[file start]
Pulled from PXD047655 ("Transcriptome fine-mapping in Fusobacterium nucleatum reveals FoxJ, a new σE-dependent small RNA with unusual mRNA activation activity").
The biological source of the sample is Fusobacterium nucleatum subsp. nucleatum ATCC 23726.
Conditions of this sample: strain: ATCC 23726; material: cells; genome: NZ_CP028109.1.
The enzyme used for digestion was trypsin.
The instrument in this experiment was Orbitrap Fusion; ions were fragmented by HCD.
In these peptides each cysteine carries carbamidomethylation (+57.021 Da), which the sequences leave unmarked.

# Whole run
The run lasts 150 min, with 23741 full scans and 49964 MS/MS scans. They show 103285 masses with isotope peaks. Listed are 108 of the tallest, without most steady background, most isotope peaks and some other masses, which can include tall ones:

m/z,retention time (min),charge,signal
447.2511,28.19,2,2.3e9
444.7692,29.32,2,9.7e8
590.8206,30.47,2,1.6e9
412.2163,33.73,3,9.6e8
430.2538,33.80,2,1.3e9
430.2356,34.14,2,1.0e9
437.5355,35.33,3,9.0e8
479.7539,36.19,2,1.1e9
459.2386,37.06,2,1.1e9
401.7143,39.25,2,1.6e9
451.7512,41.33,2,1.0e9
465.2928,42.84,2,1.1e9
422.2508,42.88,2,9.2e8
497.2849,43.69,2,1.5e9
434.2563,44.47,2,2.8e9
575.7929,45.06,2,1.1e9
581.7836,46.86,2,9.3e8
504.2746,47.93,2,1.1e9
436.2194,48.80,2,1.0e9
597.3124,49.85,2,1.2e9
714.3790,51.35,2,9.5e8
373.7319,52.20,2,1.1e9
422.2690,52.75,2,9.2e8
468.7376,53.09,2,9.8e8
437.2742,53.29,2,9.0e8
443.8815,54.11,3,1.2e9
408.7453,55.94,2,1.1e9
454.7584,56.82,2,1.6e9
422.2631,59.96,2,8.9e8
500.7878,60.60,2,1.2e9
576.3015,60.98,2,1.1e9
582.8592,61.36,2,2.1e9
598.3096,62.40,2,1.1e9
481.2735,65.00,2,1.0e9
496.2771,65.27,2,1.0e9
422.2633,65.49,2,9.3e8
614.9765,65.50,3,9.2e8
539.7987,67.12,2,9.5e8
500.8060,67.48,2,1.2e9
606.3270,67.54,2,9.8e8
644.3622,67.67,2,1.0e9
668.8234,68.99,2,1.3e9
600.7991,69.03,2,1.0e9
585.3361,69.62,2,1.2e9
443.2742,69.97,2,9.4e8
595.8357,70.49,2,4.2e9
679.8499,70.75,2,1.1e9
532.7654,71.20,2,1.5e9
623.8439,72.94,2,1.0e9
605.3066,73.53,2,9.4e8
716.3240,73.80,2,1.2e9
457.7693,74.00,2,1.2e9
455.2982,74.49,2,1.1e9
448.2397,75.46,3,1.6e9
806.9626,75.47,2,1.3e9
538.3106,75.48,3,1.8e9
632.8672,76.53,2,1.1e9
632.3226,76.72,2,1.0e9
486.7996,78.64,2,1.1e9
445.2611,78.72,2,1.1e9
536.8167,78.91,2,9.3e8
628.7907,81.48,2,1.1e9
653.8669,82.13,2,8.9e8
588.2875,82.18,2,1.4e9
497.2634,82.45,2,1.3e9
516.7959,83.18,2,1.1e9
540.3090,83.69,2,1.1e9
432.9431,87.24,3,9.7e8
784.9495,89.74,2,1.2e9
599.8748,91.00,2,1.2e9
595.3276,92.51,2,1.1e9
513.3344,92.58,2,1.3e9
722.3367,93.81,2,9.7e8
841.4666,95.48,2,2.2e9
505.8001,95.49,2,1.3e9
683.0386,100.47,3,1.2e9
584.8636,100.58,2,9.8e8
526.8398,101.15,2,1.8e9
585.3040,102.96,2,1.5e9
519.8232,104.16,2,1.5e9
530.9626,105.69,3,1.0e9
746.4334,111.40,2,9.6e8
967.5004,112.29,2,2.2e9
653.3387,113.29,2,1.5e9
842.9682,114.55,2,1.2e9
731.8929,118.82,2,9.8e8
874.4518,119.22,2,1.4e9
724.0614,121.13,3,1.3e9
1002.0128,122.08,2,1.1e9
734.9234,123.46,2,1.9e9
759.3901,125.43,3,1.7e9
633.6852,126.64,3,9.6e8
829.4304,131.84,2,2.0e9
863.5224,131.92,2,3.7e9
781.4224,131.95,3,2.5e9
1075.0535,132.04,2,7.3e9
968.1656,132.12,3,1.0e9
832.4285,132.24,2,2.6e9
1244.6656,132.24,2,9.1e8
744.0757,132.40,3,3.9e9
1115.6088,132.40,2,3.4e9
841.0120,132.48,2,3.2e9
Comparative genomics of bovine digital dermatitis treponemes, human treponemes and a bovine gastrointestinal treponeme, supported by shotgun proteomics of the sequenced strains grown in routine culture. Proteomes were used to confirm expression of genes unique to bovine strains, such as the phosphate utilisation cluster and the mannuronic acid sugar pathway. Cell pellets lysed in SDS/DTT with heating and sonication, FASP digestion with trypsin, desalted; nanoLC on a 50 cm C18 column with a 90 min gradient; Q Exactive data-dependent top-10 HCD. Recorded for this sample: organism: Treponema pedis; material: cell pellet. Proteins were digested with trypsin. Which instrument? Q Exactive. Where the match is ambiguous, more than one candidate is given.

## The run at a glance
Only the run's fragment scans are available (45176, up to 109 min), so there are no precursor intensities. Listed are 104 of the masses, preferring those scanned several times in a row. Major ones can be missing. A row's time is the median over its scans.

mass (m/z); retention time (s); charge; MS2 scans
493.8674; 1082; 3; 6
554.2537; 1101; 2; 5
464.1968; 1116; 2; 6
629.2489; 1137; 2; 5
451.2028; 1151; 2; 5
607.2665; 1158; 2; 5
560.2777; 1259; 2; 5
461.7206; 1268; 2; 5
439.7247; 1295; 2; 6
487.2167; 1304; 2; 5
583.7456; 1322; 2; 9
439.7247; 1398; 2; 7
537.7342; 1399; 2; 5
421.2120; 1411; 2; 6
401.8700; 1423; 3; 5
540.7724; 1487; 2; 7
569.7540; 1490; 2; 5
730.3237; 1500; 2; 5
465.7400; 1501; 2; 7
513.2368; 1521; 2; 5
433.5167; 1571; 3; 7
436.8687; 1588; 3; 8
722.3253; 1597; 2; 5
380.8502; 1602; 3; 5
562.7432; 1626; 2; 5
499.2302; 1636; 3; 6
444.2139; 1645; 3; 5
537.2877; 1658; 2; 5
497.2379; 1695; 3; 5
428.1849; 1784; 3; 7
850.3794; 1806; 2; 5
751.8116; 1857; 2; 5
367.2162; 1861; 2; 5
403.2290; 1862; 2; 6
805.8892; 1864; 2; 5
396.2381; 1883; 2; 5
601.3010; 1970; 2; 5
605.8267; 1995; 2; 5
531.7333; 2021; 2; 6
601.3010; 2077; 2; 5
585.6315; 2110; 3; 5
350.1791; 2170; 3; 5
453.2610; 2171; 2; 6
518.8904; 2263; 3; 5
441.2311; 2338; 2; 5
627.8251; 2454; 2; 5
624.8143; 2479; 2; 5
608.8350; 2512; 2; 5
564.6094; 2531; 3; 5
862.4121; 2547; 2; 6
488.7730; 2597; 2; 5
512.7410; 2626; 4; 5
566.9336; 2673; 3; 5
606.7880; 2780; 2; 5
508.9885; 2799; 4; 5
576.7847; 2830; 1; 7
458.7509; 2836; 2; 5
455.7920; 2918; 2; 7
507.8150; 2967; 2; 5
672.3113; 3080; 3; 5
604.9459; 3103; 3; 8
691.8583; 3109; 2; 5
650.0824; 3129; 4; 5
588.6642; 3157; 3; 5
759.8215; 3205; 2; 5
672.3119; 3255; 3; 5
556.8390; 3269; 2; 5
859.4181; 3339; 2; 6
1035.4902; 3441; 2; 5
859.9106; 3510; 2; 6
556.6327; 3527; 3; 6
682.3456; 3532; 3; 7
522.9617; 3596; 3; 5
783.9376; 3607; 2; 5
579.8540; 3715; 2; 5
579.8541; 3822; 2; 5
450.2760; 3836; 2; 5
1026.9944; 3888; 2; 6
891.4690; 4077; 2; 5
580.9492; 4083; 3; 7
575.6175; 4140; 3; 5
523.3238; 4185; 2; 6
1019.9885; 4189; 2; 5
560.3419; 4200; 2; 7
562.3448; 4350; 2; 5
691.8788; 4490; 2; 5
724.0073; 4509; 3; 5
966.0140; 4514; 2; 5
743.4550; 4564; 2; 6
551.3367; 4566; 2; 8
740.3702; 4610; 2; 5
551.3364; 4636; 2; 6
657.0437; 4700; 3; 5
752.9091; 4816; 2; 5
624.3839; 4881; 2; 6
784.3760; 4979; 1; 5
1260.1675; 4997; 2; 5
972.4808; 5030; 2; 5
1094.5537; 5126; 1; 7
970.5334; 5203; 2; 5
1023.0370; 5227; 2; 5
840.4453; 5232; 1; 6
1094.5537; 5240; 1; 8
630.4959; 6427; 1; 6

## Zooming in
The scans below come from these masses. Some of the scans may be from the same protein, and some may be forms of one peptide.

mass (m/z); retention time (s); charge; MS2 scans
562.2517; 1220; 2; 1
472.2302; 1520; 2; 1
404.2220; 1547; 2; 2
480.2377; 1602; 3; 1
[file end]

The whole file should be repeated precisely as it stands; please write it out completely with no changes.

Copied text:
Pulled from PXD047655 ("Transcriptome fine-mapping in Fusobacterium nucleatum reveals FoxJ, a new σE-dependent small RNA with unusual mRNA activation activity").
The biological source of the sample is Fusobacterium nucleatum subsp. nucleatum ATCC 23726.
Conditions of this sample: strain: ATCC 23726; material: cells; genome: NZ_CP028109.1.
The enzyme used for digestion was trypsin.
The instrument in this experiment was Orbitrap Fusion; ions were fragmented by HCD.
In these peptides each cysteine carries carbamidomethylation (+57.021 Da), which the sequences leave unmarked.

# Whole run
The run lasts 150 min, with 23741 full scans and 49964 MS/MS scans. They show 103285 masses with isotope peaks. Listed are 108 of the tallest, without most steady background, most isotope peaks and some other masses, which can include tall ones:

m/z,retention time (min),charge,signal
447.2511,28.19,2,2.3e9
444.7692,29.32,2,9.7e8
590.8206,30.47,2,1.6e9
412.2163,33.73,3,9.6e8
430.2538,33.80,2,1.3e9
430.2356,34.14,2,1.0e9
437.5355,35.33,3,9.0e8
479.7539,36.19,2,1.1e9
459.2386,37.06,2,1.1e9
401.7143,39.25,2,1.6e9
451.7512,41.33,2,1.0e9
465.2928,42.84,2,1.1e9
422.2508,42.88,2,9.2e8
497.2849,43.69,2,1.5e9
434.2563,44.47,2,2.8e9
575.7929,45.06,2,1.1e9
581.7836,46.86,2,9.3e8
504.2746,47.93,2,1.1e9
436.2194,48.80,2,1.0e9
597.3124,49.85,2,1.2e9
714.3790,51.35,2,9.5e8
373.7319,52.20,2,1.1e9
422.2690,52.75,2,9.2e8
468.7376,53.09,2,9.8e8
437.2742,53.29,2,9.0e8
443.8815,54.11,3,1.2e9
408.7453,55.94,2,1.1e9
454.7584,56.82,2,1.6e9
422.2631,59.96,2,8.9e8
500.7878,60.60,2,1.2e9
576.3015,60.98,2,1.1e9
582.8592,61.36,2,2.1e9
598.3096,62.40,2,1.1e9
481.2735,65.00,2,1.0e9
496.2771,65.27,2,1.0e9
422.2633,65.49,2,9.3e8
614.9765,65.50,3,9.2e8
539.7987,67.12,2,9.5e8
500.8060,67.48,2,1.2e9
606.3270,67.54,2,9.8e8
644.3622,67.67,2,1.0e9
668.8234,68.99,2,1.3e9
600.7991,69.03,2,1.0e9
585.3361,69.62,2,1.2e9
443.2742,69.97,2,9.4e8
595.8357,70.49,2,4.2e9
679.8499,70.75,2,1.1e9
532.7654,71.20,2,1.5e9
623.8439,72.94,2,1.0e9
605.3066,73.53,2,9.4e8
716.3240,73.80,2,1.2e9
457.7693,74.00,2,1.2e9
455.2982,74.49,2,1.1e9
448.2397,75.46,3,1.6e9
806.9626,75.47,2,1.3e9
538.3106,75.48,3,1.8e9
632.8672,76.53,2,1.1e9
632.3226,76.72,2,1.0e9
486.7996,78.64,2,1.1e9
445.2611,78.72,2,1.1e9
536.8167,78.91,2,9.3e8
628.7907,81.48,2,1.1e9
653.8669,82.13,2,8.9e8
588.2875,82.18,2,1.4e9
497.2634,82.45,2,1.3e9
516.7959,83.18,2,1.1e9
540.3090,83.69,2,1.1e9
432.9431,87.24,3,9.7e8
784.9495,89.74,2,1.2e9
599.8748,91.00,2,1.2e9
595.3276,92.51,2,1.1e9
513.3344,92.58,2,1.3e9
722.3367,93.81,2,9.7e8
841.4666,95.48,2,2.2e9
505.8001,95.49,2,1.3e9
683.0386,100.47,3,1.2e9
584.8636,100.58,2,9.8e8
526.8398,101.15,2,1.8e9
585.3040,102.96,2,1.5e9
519.8232,104.16,2,1.5e9
530.9626,105.69,3,1.0e9
746.4334,111.40,2,9.6e8
967.5004,112.29,2,2.2e9
653.3387,113.29,2,1.5e9
842.9682,114.55,2,1.2e9
731.8929,118.82,2,9.8e8
874.4518,119.22,2,1.4e9
724.0614,121.13,3,1.3e9
1002.0128,122.08,2,1.1e9
734.9234,123.46,2,1.9e9
759.3901,125.43,3,1.7e9
633.6852,126.64,3,9.6e8
829.4304,131.84,2,2.0e9
863.5224,131.92,2,3.7e9
781.4224,131.95,3,2.5e9
1075.0535,132.04,2,7.3e9
968.1656,132.12,3,1.0e9
832.4285,132.24,2,2.6e9
1244.6656,132.24,2,9.1e8
744.0757,132.40,3,3.9e9
1115.6088,132.40,2,3.4e9
841.0120,132.48,2,3.2e9
Comparative genomics of bovine digital dermatitis treponemes, human treponemes and a bovine gastrointestinal treponeme, supported by shotgun proteomics of the sequenced strains grown in routine culture. Proteomes were used to confirm expression of genes unique to bovine strains, such as the phosphate utilisation cluster and the mannuronic acid sugar pathway. Cell pellets lysed in SDS/DTT with heating and sonication, FASP digestion with trypsin, desalted; nanoLC on a 50 cm C18 column with a 90 min gradient; Q Exactive data-dependent top-10 HCD. Recorded for this sample: organism: Treponema pedis; material: cell pellet. Proteins were digested with trypsin. Which instrument? Q Exactive. Where the match is ambiguous, more than one candidate is given.

## The run at a glance
Only the run's fragment scans are available (45176, up to 109 min), so there are no precursor intensities. Listed are 104 of the masses, preferring those scanned several times in a row. Major ones can be missing. A row's time is the median over its scans.

mass (m/z); retention time (s); charge; MS2 scans
493.8674; 1082; 3; 6
554.2537; 1101; 2; 5
464.1968; 1116; 2; 6
629.2489; 1137; 2; 5
451.2028; 1151; 2; 5
607.2665; 1158; 2; 5
560.2777; 1259; 2; 5
461.7206; 1268; 2; 5
439.7247; 1295; 2; 6
487.2167; 1304; 2; 5
583.7456; 1322; 2; 9
439.7247; 1398; 2; 7
537.7342; 1399; 2; 5
421.2120; 1411; 2; 6
401.8700; 1423; 3; 5
540.7724; 1487; 2; 7
569.7540; 1490; 2; 5
730.3237; 1500; 2; 5
465.7400; 1501; 2; 7
513.2368; 1521; 2; 5
433.5167; 1571; 3; 7
436.8687; 1588; 3; 8
722.3253; 1597; 2; 5
380.8502; 1602; 3; 5
562.7432; 1626; 2; 5
499.2302; 1636; 3; 6
444.2139; 1645; 3; 5
537.2877; 1658; 2; 5
497.2379; 1695; 3; 5
428.1849; 1784; 3; 7
850.3794; 1806; 2; 5
751.8116; 1857; 2; 5
367.2162; 1861; 2; 5
403.2290; 1862; 2; 6
805.8892; 1864; 2; 5
396.2381; 1883; 2; 5
601.3010; 1970; 2; 5
605.8267; 1995; 2; 5
531.7333; 2021; 2; 6
601.3010; 2077; 2; 5
585.6315; 2110; 3; 5
350.1791; 2170; 3; 5
453.2610; 2171; 2; 6
518.8904; 2263; 3; 5
441.2311; 2338; 2; 5
627.8251; 2454; 2; 5
624.8143; 2479; 2; 5
608.8350; 2512; 2; 5
564.6094; 2531; 3; 5
862.4121; 2547; 2; 6
488.7730; 2597; 2; 5
512.7410; 2626; 4; 5
566.9336; 2673; 3; 5
606.7880; 2780; 2; 5
508.9885; 2799; 4; 5
576.7847; 2830; 1; 7
458.7509; 2836; 2; 5
455.7920; 2918; 2; 7
507.8150; 2967; 2; 5
672.3113; 3080; 3; 5
604.9459; 3103; 3; 8
691.8583; 3109; 2; 5
650.0824; 3129; 4; 5
588.6642; 3157; 3; 5
759.8215; 3205; 2; 5
672.3119; 3255; 3; 5
556.8390; 3269; 2; 5
859.4181; 3339; 2; 6
1035.4902; 3441; 2; 5
859.9106; 3510; 2; 6
556.6327; 3527; 3; 6
682.3456; 3532; 3; 7
522.9617; 3596; 3; 5
783.9376; 3607; 2; 5
579.8540; 3715; 2; 5
579.8541; 3822; 2; 5
450.2760; 3836; 2; 5
1026.9944; 3888; 2; 6
891.4690; 4077; 2; 5
580.9492; 4083; 3; 7
575.6175; 4140; 3; 5
523.3238; 4185; 2; 6
1019.9885; 4189; 2; 5
560.3419; 4200; 2; 7
562.3448; 4350; 2; 5
691.8788; 4490; 2; 5
724.0073; 4509; 3; 5
966.0140; 4514; 2; 5
743.4550; 4564; 2; 6
551.3367; 4566; 2; 8
740.3702; 4610; 2; 5
551.3364; 4636; 2; 6
657.0437; 4700; 3; 5
752.9091; 4816; 2; 5
624.3839; 4881; 2; 6
784.3760; 4979; 1; 5
1260.1675; 4997; 2; 5
972.4808; 5030; 2; 5
1094.5537; 5126; 1; 7
970.5334; 5203; 2; 5
1023.0370; 5227; 2; 5
840.4453; 5232; 1; 6
1094.5537; 5240; 1; 8
630.4959; 6427; 1; 6

## Zooming in
The scans below come from these masses. Some of the scans may be from the same protein, and some may be forms of one peptide.

mass (m/z); retention time (s); charge; MS2 scans
562.2517; 1220; 2; 1
472.2302; 1520; 2; 1
404.2220; 1547; 2; 2
480.2377; 1602; 3; 1